This post shows how to run a command with a time limit in Bash, considering several shell options.


See this code snipet.

The timeout command

For this purpose, we use GNU’s timeout command.

The manual page says:

If the command times out, and –preserve-status is not set, then exit with status 124.

This can be problematic when you have enabled the errexit option in Bash, and you want to continue your script after the command has timed out.

Shell options in Bash

Bash has a variety of built-in shell options.

  • The Set Builtin - Bash Manual
  • Usage:
    • to enable an option: set [--abefhkmnptuvxBCEHPT] [-o option-name] [argument …]
    • to disable an option: set [+abefhkmnptuvxBCEHPT] [+o option-name] [argument …]

Here is a list of the options.

Name Short Default Description
allexport a Off Each variable or function that is created or modified is given the export attribute and marked for export to the environment of subsequent commands.
braceexpand B On The shell will perform brace expansion.
emacs   On Use an emacs-style line editing interface.
errexit e Off Exit immediately if a pipeline returns a non-zero status.
errtrace E Off If set, any trap on ERR is inherited by shell functions, command substitutions, and commands executed in a subshell environment.
functrace T Off If set, any trap on DEBUG and RETURN are inherited by shell functions, command substitutions, and commands executed in a subshell environment.
hashall h On Locate and remember (hash) commands as they are looked up for execution.
histexpand H On Enable ! style history substitution.
history   On (*) Enable command history. *This option is on by default in interactive shells.
ignoreeof   Off An interactive shell will not exit upon reading EOF.
keyword k Off All arguments in the form of assignment statements are placed in the environment for a command, not just those that precede the command name.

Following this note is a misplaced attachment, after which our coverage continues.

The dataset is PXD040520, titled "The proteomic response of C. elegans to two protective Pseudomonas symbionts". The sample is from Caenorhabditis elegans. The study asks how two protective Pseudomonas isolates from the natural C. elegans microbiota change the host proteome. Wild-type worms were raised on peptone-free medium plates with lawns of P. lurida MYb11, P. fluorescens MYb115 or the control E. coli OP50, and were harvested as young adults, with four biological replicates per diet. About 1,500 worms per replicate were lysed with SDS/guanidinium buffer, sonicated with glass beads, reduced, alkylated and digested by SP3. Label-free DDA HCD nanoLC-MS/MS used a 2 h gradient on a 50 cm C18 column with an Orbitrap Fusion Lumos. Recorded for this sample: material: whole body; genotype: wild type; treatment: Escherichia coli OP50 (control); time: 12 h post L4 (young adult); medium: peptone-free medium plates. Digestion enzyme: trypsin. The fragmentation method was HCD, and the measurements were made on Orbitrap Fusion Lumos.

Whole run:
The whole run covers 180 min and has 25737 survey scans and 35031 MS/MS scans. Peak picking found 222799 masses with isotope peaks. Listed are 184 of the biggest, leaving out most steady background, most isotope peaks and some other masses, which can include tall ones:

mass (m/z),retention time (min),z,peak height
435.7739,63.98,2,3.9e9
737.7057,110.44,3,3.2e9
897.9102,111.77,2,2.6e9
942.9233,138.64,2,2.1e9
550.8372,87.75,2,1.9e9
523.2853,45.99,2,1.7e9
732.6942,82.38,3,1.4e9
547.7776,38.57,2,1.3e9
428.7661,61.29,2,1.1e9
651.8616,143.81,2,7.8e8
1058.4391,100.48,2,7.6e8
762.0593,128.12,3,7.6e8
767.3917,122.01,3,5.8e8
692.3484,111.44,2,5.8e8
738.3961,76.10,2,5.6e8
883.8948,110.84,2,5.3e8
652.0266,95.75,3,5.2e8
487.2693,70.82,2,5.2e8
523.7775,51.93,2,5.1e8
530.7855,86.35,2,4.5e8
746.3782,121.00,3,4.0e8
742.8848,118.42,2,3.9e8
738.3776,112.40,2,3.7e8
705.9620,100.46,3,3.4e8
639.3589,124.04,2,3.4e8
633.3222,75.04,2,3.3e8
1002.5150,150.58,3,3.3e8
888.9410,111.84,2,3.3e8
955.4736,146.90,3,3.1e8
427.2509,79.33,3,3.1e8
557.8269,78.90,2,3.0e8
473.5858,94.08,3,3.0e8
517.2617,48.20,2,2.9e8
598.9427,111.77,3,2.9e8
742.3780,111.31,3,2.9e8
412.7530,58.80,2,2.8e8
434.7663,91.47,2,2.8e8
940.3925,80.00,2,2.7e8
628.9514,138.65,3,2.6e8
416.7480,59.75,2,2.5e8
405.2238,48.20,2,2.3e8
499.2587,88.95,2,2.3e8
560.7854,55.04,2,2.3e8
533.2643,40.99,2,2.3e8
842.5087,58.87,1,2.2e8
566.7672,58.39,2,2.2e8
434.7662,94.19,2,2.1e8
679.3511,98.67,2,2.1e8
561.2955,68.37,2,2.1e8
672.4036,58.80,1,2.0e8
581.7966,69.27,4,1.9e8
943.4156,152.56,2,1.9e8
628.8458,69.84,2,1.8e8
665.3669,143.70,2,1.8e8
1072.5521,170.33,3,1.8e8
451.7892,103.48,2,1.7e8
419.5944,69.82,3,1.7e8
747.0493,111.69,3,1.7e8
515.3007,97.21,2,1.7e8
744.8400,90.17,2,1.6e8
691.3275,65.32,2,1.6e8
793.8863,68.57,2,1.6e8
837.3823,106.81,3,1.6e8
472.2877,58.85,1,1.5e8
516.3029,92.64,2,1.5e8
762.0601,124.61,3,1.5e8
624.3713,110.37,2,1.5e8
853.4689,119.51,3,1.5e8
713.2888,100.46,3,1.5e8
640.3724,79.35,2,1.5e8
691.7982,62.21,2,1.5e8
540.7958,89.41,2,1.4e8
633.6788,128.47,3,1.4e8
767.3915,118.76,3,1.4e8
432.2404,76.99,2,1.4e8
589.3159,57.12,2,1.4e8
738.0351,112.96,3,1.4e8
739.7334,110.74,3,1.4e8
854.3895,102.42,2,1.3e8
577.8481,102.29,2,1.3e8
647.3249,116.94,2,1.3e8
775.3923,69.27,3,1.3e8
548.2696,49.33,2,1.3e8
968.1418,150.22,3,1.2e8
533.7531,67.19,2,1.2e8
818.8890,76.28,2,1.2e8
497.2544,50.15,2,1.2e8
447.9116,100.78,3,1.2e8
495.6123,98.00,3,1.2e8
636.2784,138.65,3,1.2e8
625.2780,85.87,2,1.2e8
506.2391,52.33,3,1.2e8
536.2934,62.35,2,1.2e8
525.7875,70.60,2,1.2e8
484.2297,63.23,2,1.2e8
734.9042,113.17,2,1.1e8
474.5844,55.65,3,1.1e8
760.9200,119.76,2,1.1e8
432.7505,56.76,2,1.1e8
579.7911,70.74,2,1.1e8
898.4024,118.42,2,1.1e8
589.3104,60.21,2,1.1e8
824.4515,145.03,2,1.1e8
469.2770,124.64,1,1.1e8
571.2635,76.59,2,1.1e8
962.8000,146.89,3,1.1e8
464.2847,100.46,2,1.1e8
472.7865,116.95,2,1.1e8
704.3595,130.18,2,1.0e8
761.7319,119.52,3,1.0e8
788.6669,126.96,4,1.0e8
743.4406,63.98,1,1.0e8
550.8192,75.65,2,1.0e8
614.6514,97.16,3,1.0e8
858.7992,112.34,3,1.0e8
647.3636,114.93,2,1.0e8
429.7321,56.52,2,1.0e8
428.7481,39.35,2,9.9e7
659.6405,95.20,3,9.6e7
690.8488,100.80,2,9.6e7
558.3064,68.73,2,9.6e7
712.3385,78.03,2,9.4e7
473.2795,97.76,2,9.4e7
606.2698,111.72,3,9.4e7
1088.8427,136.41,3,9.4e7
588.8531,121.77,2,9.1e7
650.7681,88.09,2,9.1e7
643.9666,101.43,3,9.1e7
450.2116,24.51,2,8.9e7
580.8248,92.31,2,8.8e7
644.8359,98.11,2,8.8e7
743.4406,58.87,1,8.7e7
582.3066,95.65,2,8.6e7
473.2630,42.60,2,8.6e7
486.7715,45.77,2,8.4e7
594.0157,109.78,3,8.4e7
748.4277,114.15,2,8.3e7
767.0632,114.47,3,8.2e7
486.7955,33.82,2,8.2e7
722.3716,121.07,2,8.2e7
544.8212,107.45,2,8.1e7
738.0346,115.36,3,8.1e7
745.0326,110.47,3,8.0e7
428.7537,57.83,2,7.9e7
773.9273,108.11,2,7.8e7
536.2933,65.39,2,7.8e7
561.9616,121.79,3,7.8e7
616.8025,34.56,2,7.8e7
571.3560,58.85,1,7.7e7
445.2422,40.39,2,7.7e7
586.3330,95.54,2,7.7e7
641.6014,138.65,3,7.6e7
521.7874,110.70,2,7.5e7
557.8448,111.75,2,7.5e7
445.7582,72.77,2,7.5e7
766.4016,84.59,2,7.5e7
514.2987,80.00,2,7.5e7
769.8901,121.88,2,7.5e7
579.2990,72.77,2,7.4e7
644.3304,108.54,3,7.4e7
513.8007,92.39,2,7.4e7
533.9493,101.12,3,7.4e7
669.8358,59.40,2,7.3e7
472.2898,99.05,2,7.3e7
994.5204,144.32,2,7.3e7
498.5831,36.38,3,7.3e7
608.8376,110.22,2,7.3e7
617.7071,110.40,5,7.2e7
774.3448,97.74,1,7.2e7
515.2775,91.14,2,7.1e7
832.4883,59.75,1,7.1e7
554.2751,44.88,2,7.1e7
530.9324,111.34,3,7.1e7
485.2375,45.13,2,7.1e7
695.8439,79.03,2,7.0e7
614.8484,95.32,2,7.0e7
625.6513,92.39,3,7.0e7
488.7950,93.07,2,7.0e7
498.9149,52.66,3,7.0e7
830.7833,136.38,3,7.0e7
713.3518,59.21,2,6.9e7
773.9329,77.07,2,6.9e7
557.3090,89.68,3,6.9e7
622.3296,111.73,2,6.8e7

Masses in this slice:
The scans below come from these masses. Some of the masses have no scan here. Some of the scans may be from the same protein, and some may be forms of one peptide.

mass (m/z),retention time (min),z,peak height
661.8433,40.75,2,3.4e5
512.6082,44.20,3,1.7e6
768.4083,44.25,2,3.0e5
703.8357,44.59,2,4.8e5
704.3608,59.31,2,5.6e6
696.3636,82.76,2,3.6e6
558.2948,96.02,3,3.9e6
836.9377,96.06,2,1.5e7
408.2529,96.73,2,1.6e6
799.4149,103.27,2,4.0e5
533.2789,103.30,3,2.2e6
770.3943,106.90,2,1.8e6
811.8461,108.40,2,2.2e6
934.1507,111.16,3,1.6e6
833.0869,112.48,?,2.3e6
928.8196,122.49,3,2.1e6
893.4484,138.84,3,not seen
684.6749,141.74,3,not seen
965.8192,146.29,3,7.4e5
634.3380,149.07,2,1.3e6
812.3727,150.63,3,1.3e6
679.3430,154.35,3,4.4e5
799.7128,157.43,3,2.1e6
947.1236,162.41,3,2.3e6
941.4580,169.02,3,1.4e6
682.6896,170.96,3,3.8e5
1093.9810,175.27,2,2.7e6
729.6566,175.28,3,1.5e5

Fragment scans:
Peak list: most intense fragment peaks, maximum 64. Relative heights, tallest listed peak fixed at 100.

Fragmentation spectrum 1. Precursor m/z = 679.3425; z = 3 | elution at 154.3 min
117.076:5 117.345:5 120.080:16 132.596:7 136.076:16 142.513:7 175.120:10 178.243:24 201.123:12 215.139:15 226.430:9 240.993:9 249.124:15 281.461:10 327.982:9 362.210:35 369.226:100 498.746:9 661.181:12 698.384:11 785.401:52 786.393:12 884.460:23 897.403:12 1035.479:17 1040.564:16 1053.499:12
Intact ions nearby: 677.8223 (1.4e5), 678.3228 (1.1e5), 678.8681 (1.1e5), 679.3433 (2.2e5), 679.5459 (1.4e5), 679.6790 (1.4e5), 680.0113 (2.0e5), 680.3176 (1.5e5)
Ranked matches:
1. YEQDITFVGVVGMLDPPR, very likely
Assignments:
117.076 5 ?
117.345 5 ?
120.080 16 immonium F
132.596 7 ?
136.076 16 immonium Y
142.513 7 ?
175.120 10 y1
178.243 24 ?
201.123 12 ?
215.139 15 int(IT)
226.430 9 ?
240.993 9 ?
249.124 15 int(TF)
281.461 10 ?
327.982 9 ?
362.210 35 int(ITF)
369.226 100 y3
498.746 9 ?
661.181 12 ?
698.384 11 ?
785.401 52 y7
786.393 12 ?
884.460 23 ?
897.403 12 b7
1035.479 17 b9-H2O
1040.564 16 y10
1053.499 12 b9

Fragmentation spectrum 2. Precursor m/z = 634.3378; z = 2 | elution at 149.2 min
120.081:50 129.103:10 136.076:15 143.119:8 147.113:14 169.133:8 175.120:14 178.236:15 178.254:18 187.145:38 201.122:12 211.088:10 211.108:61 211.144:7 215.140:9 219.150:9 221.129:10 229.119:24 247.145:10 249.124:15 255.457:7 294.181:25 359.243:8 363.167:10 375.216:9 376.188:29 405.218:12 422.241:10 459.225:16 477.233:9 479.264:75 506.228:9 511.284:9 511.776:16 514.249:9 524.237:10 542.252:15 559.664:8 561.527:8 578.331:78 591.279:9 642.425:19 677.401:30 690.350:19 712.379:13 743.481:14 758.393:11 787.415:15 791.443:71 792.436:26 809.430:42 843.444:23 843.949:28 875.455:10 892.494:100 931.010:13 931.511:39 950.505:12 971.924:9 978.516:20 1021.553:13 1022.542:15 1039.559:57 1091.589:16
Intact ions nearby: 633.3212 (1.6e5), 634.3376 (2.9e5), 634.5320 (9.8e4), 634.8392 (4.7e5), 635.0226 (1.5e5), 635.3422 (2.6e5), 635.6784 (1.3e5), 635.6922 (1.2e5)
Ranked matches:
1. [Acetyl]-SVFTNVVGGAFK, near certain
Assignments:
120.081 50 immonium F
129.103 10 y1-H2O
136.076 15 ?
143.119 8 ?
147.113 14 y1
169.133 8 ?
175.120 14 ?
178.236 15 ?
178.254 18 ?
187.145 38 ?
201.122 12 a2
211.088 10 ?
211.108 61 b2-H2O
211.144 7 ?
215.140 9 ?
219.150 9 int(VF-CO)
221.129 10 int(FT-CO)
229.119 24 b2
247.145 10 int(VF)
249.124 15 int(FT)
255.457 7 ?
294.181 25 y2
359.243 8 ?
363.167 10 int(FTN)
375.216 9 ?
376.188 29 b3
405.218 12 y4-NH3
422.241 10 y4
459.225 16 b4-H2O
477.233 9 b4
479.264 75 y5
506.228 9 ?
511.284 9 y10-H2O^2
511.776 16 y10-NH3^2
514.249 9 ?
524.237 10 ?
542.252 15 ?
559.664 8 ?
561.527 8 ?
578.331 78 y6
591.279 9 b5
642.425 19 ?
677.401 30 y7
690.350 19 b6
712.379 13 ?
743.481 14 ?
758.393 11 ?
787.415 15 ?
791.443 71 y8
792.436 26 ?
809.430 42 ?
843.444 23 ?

monitor m On Job control is enabled. All processes run in a separate process group. When a background job completes, the shell prints a line containing its exit status.
noclobber C Off Prevent output redirection using >, >&, and <> from overwriting existing files.
noexec n Off(*) Read commands but do not execute them. This may be used to check a script for syntax errors. *This option is ignored by interactive shells.
noglob f Off Disable filename expansion (globbing).
nolog   Off Currently ignored.
notify b Off Cause the status of terminated background jobs to be reported immediately, rather than before printing the next primary prompt.
nounset u Off Treat unset variables and parameters other than the special parameters @ or * as an error when performing parameter expansion. An error message will be written to the standard error, and a non-interactive shell will exit.
onecmd t Off Exit after reading and executing one command.
physical P Off If set, do not resolve symbolic links when performing commands such as cd which change the current directory. The physical directory is used instead. By default, Bash follows the logical chain of directories when performing commands which change the current directory.
pipefail   Off If set, the return value of a pipeline is the value of the last (rightmost) command to exit with a non-zero status, or zero if all commands in the pipeline exit successfully.
posix   Off Change the behavior of Bash where the default operation differs from the POSIX standard to match the standard.
privileged p Off Turn on privileged mode.
verbose v Off Print shell input lines as they are read.
vi   Off Use a vi-style line editing interface.
xtrace x Off Print a trace of simple commands, for commands, case commands, select commands, and arithmetic for commands and their arguments or associated word lists after they are expanded and before they are executed.

For example, you can enable the errexit option by either set -e or set -o errexit, and you can disable that option by either set +e or set +o errexit. The shell variable $- represents the currently enabled options.

bash-3.2$ echo $-
bash-3.2$ set -e
bash-3.2$ echo $-
bash-3.2$ set +e
bash-3.2$ echo $-
bash-3.2$ set -o errexit
bash-3.2$ echo $-
bash-3.2$ set +o errexit
bash-3.2$ echo $-

Wrapping the timeout command

So, if the errexit option is set, we want to temporarily disable it and then run the timeout command.

Here is an example wrapper for such purposes.


run_with_timeout() {
    set +e
    $TIMEOUT $@
    if [[ $ret -eq 124 ]]; then
    set -$oldopt
    return $ret

Note that we overwrite the return code with 0 if the command times out (in that case, timeout returns status code 124). Also, we back up the current shell options and restore them before exiting the function.

We can test this function with the following code.

set -e

run_with_timeout 1s true
echo "Success within time limit: rc=$?"

run_with_timeout 1s sleep 10
echo "Timeout: rc=$?"

run_with_timeout 1s false
echo "*THIS SHOULD NOT BE PRINTED* Failure within time limit: rc=$?"

The output should be like this:

Success within time limit: rc=0
Timeout: rc=0